Keating was wrong, however, that the era of resource wealth was over. He was not alone. Many commentators believed that the era of resource wealth was over. Arguments about the rise of the information economy seemed to preclude the possibility that resources - apart from oil - could once again substantially increase in price.  

Form the 1960s, the rise of Japan, followed by South Korea and Taiwan, Singapore, Malaysia, Thailand and other non-communist countries of Southeast Asia had provided significant expansion of export markets for Australian commodities, but had not led to a sustained structural increase in their prices.

Then along came China, changing everything. Not only did rapid Chinese demand increase the prices Australia received for its exports, but also Chinese manufacturing production helped to decrease the price of Australian imports. Manufactured goods made (or assembled) in China became significantly cheaper. Chinese competitive pressures also helped to keep in check the prices manufacturers throughout the world could charge for their goods. Interestingly, the prices of food and raw materials have not reached their 1970s peaks.

In 2000, Australia was pilloried as an ‘old economy’ too reliant on resources and unable to take advantage of the coming technology boom. The tech boom, however, soon turned into a tech wreck and Australia benefitted from two other booms – a resources boom fuelled by China and a credit boom that went largely into increasing the price of Australian houses.

Before we make the mistake of going too far back in the other direction away from the possibilities of information technology, the internet is now sparking another structural change that will profoundly affect the retail sector as consumers increase online purchases. While the technology boom got ahead of itself at the turn of the millennium, the impact of technological change will accelerate over coming years. Thus far, however, the level of online sales remains relatively small, even if it is growing rapidly from a low base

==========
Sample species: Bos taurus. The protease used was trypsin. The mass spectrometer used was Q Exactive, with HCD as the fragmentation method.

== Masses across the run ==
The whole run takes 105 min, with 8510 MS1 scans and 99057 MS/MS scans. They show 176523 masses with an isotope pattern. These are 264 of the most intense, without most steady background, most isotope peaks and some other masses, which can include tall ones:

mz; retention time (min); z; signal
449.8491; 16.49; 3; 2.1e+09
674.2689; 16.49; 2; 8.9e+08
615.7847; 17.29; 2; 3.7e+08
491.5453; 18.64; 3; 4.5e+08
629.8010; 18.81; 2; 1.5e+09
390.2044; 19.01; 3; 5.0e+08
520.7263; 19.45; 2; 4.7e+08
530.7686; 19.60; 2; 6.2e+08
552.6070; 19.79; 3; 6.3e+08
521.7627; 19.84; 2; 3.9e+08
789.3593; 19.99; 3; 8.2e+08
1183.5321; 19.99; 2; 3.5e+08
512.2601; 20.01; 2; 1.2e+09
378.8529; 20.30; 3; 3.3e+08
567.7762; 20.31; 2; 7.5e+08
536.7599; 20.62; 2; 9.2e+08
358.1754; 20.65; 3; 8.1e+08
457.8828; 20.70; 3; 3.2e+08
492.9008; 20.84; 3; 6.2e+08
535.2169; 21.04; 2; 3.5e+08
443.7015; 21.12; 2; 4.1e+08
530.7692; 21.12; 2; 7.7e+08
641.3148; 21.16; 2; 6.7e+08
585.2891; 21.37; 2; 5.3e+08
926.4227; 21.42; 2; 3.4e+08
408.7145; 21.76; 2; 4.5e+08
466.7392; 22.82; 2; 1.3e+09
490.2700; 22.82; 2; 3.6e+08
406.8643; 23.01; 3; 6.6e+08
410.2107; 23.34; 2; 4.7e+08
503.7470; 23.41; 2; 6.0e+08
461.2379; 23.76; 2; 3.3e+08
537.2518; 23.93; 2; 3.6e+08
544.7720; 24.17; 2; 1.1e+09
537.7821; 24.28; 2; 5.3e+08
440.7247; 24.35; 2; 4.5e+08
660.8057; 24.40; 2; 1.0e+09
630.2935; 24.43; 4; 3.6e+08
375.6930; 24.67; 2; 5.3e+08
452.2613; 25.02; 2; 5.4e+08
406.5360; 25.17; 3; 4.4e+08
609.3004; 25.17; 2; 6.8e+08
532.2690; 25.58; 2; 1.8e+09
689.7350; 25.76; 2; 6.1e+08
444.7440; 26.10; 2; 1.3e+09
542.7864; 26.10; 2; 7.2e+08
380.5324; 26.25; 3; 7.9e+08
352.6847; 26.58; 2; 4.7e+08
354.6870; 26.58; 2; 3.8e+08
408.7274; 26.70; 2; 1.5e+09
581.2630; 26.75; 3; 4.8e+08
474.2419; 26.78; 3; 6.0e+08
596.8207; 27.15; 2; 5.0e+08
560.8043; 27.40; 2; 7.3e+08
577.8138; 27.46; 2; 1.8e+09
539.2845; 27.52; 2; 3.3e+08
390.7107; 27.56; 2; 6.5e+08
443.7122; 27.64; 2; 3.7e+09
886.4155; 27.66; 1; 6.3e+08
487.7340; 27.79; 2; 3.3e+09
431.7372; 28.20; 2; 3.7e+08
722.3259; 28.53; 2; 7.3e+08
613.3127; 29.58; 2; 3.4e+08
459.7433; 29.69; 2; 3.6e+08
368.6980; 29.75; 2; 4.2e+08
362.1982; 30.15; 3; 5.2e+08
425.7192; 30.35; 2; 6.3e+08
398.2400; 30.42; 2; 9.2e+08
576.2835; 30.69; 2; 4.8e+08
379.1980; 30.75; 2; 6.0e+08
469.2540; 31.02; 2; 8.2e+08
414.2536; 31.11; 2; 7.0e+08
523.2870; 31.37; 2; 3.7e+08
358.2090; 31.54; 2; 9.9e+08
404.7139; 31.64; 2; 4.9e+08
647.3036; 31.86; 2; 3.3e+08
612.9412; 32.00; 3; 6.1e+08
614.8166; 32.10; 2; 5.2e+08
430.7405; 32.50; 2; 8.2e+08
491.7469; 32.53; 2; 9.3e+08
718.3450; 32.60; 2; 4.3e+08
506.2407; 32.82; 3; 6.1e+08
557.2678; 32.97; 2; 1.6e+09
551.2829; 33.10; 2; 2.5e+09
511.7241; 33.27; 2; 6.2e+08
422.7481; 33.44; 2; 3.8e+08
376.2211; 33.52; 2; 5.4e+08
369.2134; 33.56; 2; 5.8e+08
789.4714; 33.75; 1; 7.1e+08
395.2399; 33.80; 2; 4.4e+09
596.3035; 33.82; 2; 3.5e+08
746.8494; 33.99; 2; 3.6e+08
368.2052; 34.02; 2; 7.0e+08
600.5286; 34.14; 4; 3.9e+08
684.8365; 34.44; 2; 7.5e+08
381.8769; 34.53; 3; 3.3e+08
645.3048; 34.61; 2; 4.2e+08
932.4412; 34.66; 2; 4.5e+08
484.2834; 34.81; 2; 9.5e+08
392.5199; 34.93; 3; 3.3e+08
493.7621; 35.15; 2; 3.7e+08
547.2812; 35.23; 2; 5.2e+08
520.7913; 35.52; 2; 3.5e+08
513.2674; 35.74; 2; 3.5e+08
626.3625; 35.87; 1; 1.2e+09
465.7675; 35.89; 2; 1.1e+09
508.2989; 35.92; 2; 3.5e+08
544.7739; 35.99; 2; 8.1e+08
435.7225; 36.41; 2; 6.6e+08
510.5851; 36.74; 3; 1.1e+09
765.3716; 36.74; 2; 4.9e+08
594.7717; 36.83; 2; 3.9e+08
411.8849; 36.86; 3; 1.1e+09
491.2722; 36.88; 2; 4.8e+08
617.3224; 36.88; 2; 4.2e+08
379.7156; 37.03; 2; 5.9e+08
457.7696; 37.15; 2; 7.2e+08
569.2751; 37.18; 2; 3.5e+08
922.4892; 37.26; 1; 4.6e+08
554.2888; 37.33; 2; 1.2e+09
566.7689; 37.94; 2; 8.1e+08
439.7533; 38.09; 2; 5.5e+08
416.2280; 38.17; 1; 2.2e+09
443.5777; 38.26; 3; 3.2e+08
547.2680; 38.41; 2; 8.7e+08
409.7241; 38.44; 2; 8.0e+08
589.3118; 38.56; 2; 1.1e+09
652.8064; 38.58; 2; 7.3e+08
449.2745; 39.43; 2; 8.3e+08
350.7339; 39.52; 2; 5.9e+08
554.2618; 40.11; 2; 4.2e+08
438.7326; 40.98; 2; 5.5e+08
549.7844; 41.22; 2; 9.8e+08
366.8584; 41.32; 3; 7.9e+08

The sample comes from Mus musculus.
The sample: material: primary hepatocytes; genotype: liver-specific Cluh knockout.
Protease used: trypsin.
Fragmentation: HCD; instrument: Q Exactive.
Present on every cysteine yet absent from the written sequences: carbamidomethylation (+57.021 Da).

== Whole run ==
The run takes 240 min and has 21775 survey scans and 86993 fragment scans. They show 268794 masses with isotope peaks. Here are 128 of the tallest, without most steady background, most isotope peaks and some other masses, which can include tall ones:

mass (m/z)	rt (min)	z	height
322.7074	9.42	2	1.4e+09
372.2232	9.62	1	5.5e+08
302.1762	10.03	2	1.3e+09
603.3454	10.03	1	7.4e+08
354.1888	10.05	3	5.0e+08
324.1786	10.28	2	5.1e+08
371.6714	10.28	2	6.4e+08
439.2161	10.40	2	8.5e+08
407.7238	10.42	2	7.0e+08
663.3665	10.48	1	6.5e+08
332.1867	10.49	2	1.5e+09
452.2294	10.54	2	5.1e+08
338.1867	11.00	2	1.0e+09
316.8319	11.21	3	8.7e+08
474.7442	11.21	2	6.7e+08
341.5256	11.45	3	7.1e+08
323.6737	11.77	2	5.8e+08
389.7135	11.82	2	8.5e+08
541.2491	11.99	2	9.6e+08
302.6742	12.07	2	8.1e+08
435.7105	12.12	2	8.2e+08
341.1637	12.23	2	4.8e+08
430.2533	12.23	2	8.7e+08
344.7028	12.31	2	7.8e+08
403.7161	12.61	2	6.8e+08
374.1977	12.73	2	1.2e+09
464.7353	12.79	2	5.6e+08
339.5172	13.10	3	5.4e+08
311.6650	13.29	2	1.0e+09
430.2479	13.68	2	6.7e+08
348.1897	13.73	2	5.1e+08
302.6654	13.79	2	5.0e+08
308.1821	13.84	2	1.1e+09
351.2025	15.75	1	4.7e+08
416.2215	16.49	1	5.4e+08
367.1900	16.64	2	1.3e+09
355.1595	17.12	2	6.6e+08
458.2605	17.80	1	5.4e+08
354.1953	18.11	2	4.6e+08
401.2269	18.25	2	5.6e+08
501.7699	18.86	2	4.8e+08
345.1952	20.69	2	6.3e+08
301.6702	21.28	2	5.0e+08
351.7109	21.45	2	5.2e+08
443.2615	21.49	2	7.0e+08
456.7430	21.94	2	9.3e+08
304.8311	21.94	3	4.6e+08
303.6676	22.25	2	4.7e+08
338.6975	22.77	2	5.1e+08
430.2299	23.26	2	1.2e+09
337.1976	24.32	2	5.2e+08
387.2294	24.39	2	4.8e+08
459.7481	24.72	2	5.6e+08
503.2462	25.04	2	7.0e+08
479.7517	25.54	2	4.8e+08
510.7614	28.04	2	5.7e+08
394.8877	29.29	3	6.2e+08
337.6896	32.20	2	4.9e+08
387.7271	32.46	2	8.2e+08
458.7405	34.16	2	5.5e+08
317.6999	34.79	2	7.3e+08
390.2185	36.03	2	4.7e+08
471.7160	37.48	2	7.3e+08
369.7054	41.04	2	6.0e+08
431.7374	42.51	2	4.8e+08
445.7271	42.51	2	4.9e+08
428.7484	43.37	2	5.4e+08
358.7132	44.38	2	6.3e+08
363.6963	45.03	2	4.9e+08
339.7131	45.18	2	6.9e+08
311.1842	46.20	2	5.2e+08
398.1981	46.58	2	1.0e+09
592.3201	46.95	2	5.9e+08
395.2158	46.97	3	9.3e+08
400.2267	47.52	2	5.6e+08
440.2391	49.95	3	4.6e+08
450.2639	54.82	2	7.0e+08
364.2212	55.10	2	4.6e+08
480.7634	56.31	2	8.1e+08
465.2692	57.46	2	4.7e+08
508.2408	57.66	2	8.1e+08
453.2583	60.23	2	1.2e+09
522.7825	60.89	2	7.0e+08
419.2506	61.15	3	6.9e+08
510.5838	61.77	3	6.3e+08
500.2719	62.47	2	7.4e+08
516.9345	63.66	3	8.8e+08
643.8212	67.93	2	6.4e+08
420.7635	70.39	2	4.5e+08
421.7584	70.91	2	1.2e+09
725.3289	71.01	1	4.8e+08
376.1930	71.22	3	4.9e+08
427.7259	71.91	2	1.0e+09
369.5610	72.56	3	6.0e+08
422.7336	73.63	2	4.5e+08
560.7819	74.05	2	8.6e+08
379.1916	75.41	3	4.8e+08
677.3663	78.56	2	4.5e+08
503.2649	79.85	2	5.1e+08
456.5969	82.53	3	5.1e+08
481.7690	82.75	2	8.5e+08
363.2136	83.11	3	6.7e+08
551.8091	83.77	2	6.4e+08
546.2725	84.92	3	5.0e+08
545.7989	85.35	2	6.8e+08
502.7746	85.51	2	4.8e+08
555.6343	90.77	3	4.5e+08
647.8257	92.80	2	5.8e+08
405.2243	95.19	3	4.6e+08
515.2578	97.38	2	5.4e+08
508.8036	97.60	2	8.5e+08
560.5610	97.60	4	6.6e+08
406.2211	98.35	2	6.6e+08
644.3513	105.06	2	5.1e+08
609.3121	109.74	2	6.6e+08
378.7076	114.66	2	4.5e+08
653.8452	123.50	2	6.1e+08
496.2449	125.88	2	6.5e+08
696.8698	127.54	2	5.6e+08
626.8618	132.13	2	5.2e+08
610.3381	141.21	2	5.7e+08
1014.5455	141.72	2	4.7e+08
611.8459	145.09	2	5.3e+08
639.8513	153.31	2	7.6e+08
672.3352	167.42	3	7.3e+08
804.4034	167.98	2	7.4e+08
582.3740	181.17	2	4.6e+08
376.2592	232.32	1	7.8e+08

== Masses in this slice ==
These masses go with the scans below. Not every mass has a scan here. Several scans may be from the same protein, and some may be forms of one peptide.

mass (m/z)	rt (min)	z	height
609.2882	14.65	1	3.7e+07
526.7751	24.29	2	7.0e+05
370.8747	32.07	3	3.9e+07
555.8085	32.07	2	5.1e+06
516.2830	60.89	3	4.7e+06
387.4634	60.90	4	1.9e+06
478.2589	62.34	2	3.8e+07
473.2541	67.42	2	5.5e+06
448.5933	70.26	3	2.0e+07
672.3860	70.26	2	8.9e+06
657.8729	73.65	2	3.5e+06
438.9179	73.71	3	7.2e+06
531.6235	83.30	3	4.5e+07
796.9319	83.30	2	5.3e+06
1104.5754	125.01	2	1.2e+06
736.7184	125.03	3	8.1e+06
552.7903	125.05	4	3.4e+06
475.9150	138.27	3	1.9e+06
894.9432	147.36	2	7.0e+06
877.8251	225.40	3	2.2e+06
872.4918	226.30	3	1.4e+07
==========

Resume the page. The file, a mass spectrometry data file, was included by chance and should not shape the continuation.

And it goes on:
Betting on China

The major story of recent years, however, has been the rise of China. It is possible that China, India and most of the rest of Asia will continue to grow rapidly as the authors suggest for the next decade or so, but it is unlikely that this growth path will be smooth. China is actively seeking to diversify its sources of supply of the key resources it imports from Australia. Price increases eventually produce supply increases, which often then lead to oversupply and falling prices. And so on. This is the nature of the commodity cycle. China currently appears to be slowing and restructuring its economy away from commodity-intensive development. The debate over the extent of these changes is controversial but the outcome will be very important for us. 

The paper provides many excellent graphs that show the significance of change in the Australian economy. 

The historical snapshot of the terms of trade reveals important periods of boom and gloom in the economy. Especially important is the period from the early 1970s to the mid-to-late 1980s, which caused Keating's despair.

The graph on Australia's goods exports shows just how significant the transformation of exports has been from rural to resource exports. It also highlights the short period of adjustment in the 1990s towards more manufactured exports, which was overtaken in the 2000s by the continuous increase in the value of resources particularly iron ore and coal. Iron ore prices, for example, increased from $12.68 in 2001 to a high of $179.26 in 2011. 

This graph captures not only the extent of the shift to Japan, the rest of East Asia and China since the 1950s, but also the massive dependence on the UK before this. 

The next graph shows the correlation between the real exchange rate and the terms of trade. The manufacturing and tourism sectors will be hoping that the terms of trade declines and that the real exchange rate declines with it. 

Consumer price inflation has been subdued during the latest sustained rise in the terms of trade.